Millennium Post

Modi's Delhi visit divides BJP

The rift within the Bharatiya Janata Party (BJP) seems to grow wider with each passing day. On Friday, the party mouthpiece Kamal Sandesh did its bit when an article in it indirectly attacked the growing stature of the Gujarat chief minister Narendra Modi. On Thursday, the veteran leader L K Advani had criticised the party president Nitin Gadkari.

'As one ascends the ladder, his understandings should also elevate. But the irony is that it is always seen that on reaching the top, even after knowing that a day will come when he has to come down, he tries to belittle the ones below him,' the BJP mouth piece said in the editorial.

In the recently concluded national executive of the BJP in Mumbai, the party president went out of the way to please Modi. The Gujarat chief minister attended the meet once his arch rival Sanjay Joshi's exit from the national executive was ensured by the party. The editorial notes that when a person is applauded more than required then that opens the door of his possible destruction.

Hitting out at Modi's style of functioning, the editorial says, ‘Only my will should be honoured, and none other should command respect. No organization, society or family can function on the basis of such dictums.' It adds that the party does not function on the basis of any individual’s contribution alone but on the basis of everyone’s contribution.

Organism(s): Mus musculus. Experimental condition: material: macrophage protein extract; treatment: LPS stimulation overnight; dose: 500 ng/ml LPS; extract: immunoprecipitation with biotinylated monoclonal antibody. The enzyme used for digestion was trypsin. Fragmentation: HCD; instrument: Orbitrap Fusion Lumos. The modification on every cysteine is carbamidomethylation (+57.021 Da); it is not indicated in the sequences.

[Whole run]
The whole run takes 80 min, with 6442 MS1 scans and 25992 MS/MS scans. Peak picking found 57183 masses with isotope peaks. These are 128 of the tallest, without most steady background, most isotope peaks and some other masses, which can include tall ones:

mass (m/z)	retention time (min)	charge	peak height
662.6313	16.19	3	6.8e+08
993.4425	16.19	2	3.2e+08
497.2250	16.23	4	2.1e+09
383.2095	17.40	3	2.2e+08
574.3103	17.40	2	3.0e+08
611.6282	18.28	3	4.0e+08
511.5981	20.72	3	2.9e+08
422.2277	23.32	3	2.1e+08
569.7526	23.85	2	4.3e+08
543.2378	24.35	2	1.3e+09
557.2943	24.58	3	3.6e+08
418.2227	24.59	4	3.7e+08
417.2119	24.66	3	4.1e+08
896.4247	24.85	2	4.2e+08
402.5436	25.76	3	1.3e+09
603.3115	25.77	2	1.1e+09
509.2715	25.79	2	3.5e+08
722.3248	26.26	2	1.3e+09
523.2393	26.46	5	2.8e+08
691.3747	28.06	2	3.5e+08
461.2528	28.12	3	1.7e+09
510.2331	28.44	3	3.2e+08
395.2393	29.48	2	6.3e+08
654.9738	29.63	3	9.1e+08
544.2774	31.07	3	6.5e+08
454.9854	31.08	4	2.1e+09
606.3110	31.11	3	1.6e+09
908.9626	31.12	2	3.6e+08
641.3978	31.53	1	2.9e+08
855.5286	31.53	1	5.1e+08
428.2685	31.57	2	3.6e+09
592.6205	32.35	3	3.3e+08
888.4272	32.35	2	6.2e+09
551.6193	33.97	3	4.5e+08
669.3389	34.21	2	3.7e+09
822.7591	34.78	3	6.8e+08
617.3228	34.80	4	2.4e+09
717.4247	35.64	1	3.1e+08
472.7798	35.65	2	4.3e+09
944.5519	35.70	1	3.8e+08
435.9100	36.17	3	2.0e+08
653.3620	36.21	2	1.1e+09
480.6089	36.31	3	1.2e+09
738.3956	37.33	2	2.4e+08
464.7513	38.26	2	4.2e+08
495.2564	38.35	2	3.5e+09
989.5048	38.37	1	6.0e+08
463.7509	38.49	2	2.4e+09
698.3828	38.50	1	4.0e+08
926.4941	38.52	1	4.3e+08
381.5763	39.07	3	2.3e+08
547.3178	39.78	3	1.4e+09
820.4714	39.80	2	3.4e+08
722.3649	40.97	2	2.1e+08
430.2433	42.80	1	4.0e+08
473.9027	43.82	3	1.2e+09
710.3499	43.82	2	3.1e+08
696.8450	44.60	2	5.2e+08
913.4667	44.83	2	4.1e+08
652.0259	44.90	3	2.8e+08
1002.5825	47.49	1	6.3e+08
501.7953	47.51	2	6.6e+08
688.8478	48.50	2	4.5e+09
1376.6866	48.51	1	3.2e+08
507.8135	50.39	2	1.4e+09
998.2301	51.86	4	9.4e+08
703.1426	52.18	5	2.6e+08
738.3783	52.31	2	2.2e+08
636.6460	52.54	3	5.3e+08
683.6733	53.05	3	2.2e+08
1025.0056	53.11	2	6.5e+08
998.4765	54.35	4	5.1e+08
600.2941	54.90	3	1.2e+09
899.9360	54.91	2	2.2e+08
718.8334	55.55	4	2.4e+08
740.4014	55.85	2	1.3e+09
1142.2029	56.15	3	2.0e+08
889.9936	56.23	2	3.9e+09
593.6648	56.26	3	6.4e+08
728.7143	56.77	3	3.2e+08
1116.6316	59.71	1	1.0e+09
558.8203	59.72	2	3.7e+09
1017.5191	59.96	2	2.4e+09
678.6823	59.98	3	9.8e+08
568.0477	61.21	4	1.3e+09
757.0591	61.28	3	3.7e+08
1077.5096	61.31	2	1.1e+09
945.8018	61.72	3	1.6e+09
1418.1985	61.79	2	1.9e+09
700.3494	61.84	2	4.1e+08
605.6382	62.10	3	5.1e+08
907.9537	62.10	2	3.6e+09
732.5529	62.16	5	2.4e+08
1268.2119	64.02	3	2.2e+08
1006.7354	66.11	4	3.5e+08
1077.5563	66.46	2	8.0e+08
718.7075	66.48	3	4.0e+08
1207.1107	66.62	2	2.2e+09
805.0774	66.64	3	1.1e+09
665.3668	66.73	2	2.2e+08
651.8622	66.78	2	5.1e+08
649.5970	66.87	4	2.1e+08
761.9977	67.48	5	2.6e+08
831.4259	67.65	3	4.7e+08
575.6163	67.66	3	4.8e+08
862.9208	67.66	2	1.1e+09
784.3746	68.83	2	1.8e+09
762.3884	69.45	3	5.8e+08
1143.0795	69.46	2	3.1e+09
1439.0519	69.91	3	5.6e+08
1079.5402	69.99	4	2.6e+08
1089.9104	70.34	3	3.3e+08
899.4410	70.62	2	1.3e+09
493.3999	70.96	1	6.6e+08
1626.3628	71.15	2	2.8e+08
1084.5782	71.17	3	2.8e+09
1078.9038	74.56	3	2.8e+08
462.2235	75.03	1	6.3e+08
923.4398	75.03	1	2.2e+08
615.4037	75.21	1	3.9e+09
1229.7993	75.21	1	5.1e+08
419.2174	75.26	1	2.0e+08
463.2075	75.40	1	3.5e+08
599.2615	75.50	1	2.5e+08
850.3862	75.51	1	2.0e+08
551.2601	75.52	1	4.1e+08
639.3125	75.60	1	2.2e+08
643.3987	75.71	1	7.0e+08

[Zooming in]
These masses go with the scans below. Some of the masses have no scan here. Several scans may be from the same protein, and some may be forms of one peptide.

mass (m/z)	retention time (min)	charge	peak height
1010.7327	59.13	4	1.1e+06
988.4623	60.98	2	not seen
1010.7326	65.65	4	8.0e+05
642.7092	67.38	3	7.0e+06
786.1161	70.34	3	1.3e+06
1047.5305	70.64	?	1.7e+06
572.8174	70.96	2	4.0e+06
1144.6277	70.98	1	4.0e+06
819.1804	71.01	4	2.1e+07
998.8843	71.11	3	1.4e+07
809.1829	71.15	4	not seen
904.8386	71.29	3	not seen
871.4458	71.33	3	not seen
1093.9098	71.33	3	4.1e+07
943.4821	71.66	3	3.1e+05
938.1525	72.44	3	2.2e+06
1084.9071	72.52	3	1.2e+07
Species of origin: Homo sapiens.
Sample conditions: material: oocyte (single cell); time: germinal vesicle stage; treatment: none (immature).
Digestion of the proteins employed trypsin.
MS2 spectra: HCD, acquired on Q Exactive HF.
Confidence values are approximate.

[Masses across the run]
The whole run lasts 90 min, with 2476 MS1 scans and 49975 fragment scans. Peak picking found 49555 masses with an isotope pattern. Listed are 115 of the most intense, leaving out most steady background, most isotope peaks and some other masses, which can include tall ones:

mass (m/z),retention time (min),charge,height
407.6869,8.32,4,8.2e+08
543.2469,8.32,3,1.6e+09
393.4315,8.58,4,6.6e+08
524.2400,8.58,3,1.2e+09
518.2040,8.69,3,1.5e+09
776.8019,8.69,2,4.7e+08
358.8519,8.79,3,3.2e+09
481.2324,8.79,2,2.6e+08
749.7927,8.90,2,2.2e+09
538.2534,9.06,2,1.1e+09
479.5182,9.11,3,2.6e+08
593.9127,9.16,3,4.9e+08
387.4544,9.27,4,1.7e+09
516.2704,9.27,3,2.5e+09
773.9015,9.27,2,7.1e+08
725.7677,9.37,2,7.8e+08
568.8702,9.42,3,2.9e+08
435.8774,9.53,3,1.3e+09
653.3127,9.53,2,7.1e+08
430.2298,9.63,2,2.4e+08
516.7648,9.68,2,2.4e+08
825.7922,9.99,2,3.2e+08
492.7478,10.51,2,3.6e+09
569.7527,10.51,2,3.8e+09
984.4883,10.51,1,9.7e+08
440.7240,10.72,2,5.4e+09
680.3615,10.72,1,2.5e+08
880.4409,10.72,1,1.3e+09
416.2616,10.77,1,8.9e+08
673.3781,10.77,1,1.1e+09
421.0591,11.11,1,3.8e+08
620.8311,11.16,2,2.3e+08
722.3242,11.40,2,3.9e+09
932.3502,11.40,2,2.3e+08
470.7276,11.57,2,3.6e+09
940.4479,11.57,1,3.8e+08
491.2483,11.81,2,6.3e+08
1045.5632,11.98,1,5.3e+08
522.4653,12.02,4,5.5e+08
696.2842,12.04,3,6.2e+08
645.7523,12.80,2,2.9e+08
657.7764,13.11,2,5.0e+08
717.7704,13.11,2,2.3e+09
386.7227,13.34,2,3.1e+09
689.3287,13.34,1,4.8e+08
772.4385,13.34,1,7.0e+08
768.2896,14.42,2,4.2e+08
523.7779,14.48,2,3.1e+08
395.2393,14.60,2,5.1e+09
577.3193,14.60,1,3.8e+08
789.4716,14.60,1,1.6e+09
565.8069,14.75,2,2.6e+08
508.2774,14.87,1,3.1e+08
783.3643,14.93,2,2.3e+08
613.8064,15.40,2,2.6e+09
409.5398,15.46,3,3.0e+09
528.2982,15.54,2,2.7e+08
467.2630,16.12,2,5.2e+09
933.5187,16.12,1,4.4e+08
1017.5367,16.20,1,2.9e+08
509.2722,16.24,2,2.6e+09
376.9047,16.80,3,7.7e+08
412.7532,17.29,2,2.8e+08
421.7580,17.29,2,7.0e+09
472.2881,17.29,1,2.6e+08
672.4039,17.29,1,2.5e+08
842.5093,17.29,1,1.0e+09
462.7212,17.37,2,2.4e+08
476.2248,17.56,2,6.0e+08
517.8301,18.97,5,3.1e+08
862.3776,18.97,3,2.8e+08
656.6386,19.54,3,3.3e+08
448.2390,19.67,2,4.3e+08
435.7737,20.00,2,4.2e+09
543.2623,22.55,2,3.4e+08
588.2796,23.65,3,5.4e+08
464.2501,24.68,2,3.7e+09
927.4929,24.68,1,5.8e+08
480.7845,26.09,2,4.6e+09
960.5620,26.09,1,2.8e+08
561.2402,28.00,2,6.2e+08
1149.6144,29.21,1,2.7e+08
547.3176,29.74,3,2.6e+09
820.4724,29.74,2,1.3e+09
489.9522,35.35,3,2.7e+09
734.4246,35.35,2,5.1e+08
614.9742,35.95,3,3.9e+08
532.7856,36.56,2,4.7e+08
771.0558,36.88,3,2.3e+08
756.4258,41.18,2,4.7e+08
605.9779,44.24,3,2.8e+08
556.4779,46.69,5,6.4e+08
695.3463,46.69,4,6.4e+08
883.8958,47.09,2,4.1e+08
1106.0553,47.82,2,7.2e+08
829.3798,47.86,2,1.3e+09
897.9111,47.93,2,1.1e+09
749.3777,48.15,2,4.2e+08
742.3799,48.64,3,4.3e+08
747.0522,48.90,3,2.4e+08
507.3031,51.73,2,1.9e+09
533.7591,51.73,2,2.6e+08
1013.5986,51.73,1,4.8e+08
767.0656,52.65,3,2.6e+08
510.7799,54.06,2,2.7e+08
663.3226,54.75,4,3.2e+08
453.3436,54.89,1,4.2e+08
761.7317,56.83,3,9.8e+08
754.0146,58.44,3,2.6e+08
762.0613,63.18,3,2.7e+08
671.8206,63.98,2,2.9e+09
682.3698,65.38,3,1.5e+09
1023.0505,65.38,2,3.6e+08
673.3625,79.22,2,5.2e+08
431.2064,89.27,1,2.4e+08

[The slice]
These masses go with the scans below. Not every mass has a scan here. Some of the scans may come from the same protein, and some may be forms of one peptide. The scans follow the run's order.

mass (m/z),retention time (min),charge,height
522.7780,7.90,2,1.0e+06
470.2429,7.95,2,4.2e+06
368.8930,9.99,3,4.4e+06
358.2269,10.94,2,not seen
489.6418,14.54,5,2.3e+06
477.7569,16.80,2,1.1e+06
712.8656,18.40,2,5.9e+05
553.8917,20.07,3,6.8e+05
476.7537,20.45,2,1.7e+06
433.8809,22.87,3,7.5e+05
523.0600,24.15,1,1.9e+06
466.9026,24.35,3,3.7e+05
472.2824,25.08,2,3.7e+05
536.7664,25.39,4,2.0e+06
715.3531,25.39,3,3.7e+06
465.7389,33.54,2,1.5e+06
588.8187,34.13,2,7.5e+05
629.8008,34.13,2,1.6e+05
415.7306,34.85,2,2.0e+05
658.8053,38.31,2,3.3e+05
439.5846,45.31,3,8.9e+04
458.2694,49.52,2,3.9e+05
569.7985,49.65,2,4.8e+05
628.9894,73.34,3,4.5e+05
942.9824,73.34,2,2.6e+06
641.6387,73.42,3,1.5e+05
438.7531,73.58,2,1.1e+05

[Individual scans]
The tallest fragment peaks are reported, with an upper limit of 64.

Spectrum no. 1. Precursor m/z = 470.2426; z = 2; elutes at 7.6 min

The editorial points out that that senior leaders of the party, like Atal Bihari Vajpayee, L K Advani and Murli Manohar Joshi despite their high stature never allowed their stature to project beyond the reputation of the party.

The hard hitting editorial comes a day after Advani wrote a blog post criticising the decisions taken by Gadkari. In the post, Advani said that the decision taken by the party in Karnataka and Uttar Pradesh dented the party's image against its campaign against corruption.

The editorial also refers to the situation of the party in Karnataka, Gujarat and Rajasthan, where the party is plagued by internal fighting. The editorial says that these things have deeply hurt the sentiments of the common people and the pain is also felt by BJP workers.

The BJP, however, downplayed the editorial. 'Don't make a story out of nothing,' said the party spokesperson Prakash Javadekar. He stressed that the editorial did not take any names.


Amid growing dissensions and leadership tussle in the party, the Gujarat chief minister Narendra Modi called on Atal Bihari Vajpayee and L K Advani on Friday.

Several BJP leaders still invoke Vajpayee, who has been ailing for the last few years, in their bid to gain more legitimacy and wider acceptability within the party. Modi's meeting with Vajpayee appears to be one such attempt, even as he is fast emerging as a prime ministerial contender of the BJP for the next Lok Sabha election.

Sources said that Modi met Vajpayee to enquire about his health and seek his blessings.

Before leaving for Ahmedabad, Modi also called on Advani. This meeting comes in the backdrop of Advani's scathing attack on the party president Nitin Gadkari, with whom Modi was hardly on talking terms till recently, on his blog on Thursday.

Advani is the Lok Sabha MP from Gandhinagar. Modi and Advani have also had differences on certain issues, but the latter has also praised the chief minister profusely on different occasions on his blog and in his speeches.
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